21 JANUARY 1928, Page 8

Marginal Notes

THERE are some books that we cherish for their wit or wisdom, some that we delight in because of their ancient bindings; but the book about which I write, although it is a fine, hefty volume, well bound in calf, is memorable on account of its marginal notes. Not a practice, this, to be commended; but one that may occasionally be forgiven. On the title page we read:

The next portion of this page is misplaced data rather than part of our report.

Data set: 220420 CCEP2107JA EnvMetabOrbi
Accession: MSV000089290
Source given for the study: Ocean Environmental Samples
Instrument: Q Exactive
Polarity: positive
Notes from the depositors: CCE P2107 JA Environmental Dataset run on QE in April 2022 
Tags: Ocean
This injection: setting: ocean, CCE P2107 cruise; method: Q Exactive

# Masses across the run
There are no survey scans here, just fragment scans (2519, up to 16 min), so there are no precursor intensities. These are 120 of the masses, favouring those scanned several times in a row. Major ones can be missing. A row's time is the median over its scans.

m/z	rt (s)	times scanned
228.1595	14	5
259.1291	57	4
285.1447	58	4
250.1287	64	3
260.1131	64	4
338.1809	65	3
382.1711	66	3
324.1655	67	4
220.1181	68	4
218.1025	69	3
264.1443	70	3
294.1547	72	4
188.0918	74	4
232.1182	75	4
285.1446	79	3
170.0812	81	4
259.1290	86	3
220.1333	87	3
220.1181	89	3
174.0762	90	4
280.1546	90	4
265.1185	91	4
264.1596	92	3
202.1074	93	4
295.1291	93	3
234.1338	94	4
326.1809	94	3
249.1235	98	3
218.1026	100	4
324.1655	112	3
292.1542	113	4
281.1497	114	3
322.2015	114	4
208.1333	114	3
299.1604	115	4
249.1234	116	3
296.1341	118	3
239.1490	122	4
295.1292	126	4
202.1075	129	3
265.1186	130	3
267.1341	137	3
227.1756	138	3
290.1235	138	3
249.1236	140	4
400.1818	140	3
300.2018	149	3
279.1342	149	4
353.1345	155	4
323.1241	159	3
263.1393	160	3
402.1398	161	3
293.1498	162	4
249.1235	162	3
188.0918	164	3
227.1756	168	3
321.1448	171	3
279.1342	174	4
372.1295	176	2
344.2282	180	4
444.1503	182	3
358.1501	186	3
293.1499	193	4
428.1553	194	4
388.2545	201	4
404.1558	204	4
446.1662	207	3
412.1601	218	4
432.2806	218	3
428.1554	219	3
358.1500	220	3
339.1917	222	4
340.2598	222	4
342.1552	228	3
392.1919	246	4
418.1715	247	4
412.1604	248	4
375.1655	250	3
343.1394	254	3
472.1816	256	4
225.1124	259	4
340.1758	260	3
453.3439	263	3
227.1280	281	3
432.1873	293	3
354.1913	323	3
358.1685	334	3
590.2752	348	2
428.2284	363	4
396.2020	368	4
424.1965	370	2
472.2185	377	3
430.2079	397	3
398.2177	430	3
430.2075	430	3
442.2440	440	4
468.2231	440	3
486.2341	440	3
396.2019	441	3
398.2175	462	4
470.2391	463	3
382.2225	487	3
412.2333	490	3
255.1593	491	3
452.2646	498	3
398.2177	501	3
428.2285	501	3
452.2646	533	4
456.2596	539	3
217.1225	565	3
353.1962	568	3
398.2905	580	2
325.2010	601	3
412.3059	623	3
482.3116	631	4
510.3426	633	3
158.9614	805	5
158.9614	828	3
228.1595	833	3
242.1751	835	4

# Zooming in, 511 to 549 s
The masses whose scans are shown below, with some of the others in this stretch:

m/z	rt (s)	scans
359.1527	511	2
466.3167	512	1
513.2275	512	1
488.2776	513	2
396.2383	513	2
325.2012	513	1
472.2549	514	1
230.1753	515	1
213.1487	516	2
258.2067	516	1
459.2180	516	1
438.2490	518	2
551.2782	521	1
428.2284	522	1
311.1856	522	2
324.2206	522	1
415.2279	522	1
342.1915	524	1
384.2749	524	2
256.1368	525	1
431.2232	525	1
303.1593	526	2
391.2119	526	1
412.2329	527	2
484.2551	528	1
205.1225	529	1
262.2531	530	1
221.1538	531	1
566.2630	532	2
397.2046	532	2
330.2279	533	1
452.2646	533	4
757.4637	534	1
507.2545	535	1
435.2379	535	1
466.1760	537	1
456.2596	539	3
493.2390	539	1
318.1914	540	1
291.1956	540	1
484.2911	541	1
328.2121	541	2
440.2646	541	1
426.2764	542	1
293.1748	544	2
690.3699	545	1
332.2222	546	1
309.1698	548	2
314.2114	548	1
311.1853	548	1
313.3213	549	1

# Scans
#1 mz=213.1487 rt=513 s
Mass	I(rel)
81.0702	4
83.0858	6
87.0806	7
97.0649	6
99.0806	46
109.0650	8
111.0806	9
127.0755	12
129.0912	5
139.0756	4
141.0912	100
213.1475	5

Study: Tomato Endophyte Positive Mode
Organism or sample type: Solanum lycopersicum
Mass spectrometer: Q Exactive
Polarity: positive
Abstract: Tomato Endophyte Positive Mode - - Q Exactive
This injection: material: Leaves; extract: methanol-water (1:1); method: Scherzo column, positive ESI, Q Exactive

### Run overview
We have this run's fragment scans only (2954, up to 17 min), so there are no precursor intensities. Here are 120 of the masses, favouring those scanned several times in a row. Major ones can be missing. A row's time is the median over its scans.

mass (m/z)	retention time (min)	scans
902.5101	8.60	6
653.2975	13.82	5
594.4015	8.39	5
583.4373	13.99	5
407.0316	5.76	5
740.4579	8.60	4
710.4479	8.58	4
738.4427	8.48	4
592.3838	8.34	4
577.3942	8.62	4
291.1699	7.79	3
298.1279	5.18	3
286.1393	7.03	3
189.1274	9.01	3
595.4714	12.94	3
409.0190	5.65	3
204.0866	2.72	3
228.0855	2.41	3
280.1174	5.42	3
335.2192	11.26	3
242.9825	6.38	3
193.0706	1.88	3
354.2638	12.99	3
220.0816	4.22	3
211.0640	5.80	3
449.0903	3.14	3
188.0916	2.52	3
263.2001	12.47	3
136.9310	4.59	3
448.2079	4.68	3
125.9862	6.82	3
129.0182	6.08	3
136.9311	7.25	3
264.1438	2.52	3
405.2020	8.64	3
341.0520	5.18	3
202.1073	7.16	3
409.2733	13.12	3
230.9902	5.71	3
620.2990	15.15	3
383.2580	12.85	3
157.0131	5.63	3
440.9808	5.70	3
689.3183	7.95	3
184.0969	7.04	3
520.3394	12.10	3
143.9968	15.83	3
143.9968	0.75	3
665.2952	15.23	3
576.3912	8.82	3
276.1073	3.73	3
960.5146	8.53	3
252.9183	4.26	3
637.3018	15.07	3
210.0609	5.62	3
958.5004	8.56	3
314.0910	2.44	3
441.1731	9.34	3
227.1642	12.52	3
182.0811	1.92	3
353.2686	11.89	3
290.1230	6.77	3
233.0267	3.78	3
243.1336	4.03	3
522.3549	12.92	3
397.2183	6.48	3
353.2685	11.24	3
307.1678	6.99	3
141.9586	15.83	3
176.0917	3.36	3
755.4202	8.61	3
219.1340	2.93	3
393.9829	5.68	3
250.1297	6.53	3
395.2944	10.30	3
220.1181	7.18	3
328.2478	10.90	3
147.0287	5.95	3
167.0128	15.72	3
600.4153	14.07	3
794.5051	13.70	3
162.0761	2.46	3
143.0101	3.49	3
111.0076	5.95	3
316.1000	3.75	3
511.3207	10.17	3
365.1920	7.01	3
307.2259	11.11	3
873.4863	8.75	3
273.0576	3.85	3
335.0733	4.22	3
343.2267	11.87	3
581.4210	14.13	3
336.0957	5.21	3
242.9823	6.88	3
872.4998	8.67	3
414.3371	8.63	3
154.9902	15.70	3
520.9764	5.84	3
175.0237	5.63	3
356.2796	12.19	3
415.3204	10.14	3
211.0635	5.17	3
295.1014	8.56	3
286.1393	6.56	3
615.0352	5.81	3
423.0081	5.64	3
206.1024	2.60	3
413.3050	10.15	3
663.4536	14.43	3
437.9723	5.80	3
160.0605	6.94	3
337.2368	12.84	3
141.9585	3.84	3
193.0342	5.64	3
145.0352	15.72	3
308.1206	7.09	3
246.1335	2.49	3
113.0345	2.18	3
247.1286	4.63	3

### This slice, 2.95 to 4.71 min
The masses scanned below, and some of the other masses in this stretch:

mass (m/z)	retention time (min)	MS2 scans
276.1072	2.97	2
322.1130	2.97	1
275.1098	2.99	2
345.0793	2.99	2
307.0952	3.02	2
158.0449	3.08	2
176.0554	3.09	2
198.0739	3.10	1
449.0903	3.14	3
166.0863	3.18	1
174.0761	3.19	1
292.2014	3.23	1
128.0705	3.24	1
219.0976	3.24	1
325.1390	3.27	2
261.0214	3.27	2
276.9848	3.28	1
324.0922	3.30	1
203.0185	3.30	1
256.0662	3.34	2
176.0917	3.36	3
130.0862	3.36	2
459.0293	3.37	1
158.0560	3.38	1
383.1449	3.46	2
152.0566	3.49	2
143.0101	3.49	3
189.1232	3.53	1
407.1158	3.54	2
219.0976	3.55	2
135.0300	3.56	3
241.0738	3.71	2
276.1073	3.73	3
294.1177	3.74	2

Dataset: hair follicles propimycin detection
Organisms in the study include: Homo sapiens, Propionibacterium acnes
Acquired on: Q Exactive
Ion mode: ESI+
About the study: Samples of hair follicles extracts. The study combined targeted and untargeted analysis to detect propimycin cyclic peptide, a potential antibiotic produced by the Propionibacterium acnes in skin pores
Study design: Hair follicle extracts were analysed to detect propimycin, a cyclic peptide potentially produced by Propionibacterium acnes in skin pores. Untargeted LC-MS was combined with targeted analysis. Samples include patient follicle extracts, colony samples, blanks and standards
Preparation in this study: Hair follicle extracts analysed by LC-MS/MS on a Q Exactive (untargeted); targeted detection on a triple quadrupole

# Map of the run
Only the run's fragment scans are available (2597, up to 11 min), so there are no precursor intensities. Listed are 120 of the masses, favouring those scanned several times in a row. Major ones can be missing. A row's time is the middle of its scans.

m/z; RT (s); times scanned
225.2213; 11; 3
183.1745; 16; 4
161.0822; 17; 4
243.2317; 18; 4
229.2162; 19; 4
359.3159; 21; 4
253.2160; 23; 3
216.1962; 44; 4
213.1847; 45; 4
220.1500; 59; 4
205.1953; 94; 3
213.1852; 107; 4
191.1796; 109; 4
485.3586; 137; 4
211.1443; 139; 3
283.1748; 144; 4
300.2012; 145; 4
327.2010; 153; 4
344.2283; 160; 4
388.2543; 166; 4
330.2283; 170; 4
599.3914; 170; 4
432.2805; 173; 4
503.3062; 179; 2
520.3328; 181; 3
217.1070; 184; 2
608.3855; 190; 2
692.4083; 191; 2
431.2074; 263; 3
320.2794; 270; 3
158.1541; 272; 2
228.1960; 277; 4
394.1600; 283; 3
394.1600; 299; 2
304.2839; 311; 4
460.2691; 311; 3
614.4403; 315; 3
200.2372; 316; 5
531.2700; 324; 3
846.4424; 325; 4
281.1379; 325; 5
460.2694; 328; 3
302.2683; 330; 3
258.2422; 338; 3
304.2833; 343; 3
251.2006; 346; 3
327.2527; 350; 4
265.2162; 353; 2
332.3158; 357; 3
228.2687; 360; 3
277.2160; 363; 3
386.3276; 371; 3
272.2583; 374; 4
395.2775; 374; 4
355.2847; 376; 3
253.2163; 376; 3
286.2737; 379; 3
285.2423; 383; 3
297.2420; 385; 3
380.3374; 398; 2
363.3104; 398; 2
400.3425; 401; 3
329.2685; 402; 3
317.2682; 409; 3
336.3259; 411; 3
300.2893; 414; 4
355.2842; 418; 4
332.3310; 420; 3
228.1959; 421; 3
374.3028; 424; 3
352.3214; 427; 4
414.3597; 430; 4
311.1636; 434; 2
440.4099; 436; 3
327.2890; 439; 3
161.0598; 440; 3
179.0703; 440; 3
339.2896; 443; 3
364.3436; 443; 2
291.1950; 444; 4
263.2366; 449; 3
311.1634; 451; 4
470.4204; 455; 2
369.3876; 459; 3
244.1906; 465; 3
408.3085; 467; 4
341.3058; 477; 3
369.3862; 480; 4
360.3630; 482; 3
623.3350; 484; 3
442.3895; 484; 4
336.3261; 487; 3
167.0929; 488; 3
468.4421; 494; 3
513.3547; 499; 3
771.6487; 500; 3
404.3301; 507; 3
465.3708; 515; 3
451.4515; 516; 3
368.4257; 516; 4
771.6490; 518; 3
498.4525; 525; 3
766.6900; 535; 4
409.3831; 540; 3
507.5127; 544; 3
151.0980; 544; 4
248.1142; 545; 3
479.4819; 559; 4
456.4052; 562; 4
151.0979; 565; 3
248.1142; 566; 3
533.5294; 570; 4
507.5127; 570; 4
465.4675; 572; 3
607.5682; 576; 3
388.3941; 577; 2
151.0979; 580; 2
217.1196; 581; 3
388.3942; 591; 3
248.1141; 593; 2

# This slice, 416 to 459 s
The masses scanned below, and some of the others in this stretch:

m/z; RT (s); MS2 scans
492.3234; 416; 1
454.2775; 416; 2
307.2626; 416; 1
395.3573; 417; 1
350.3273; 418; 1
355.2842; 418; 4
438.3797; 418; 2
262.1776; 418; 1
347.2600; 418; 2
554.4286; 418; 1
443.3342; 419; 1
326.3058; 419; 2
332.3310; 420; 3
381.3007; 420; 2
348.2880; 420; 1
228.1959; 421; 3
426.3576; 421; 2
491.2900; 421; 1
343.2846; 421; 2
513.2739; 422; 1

In a clear, upright handwriting is written: " ffor ye Reverend Mr Andrew Moore, Nov : 1700," and in another writing: "Given me by the Right Honorable the Lady Anne Wingate." Later, the volume passed into the possession of the Hon. and Rev. Henry David Erskine, Dean of Ripon in 1847. The book itself is, of course, the history of the Non- conformist ministers who refused to take the oath required by the Uniformity Act, and the account of a good and honest man who was badly handicapped by a super- sensitive conscience. Baxter appears to have wished to remain within the Church and to have held enlightened views on the Sacraments and on Catholic Unity. He was really a moderate man, which annoyed everybody, and he became devoted to the Royal cause, which infuriated many of the Nonconformists. But it is not of Baxter, his books, his life, or his term of imprisonment that I wish to write, but of his annotator, Andrew Moore. The notes are written closely and in ink; they sprawl along the margin on many a page; they range from modified approval to unconditional abuse. We find few notes along the pages dealing with Baxter's youth; his confession of youthful sins leaves Andrew cold; and, indeed, they are not very thrilling. They number among them "excessive gluttonous eating of Apples and Pears (the cause of many Bodily Calamities, in after life) " ; he bemoans that he was "extremely bewitched with a love of Romances, Fables and Old Tales," he liked idle, foolish chat and imitated scurrilous words, though he "durst not swear." Here we have one of the first marginal notes: "wise remark." At first these notes are distinctly approving. "Faith well described," "True, Baxter," "well said," but we soon emerge into controversial fields where the tone is changed. Baxter may write of faith healing, of quakers, of a cure for toothache and one for tonsilitis which con- sisted in swallowing a gold bullet, he is not reproved ; but let him confess his loyalty, and abuse of King Charles H. is sure to appear on the margin: "The King was a vile lying hypocrite" is a mild specimen. When Baxter , said of Cromwell that •" what he learned must be from himself; being more disposed to speak many hours than to hear one, and little heeding what another spoke," the marginal note simply bubbles over with scorn. "Thy own true picture ! " is the sarcastic comment. Andrew must have felt that he had got his opponent on the hip. The backbiting of the Separatist party calls forth the protest: " Ah, Richard, were none backbiters and slanderers except the Independents ? " He has become -familiar Jay -this time and uses the Christian name, but it can hardly be taken as a sign of affection. " Ah, Richard, thou poor soul I" . After Baxter's statement of his case giving the reasons which prevented him from taking the oath and which resulted in his imprisonment, all the sympathy-that he gets is this : "Poor soul, what a shaky; sneaking, frivolous apology,- unworthy of a man of Sense,' Honour and Piety." As we go on there are some appreciative notes sueh as " true, optime, good," but they are very much in the' minority. Such remarks as "stuff, stuff, ah, poor soul; all stuff! " and " a lye, Baxter! "abound. When Baxter' remarked that the Restoration was effected "-without one bloody nose" the marginal note reads:' -" Vulgar phrase ! " When the Dean came to read the book, which he seems to have done with some care, he only comments on the fact that when Baxter speaks of the heathen, one does not find" one word therein of practical exhortation to the men of his day to go forth or to promote the work of conver-' sion." The book must have been one that was produced on Sundays at theDeanery, for other members of the'. family added their remarks; but they were quite without the salt that distinguished- the least note scribbled on the margin by the Reverend Andrew Moore. The toleration of the author annoyed him especially, just as it had annoyed the Church people who put him in prison, "Who isto be the judge of Tolleration ? "the annotator asks in an outburst that is almost lyrical : " tolerable Differences . . . good men . . . bad men . . . Devils or angels, Papists, Protestants . . , what nonsense is this ? " Well might the excellent, verbose preacher of tolerance write: "The God of Peace have mercy upon an ignorant,' unpeaceable world, and prepare us by Faith, Hope and Love for the world of Love and Peace." BEATRICE ERSKINE.,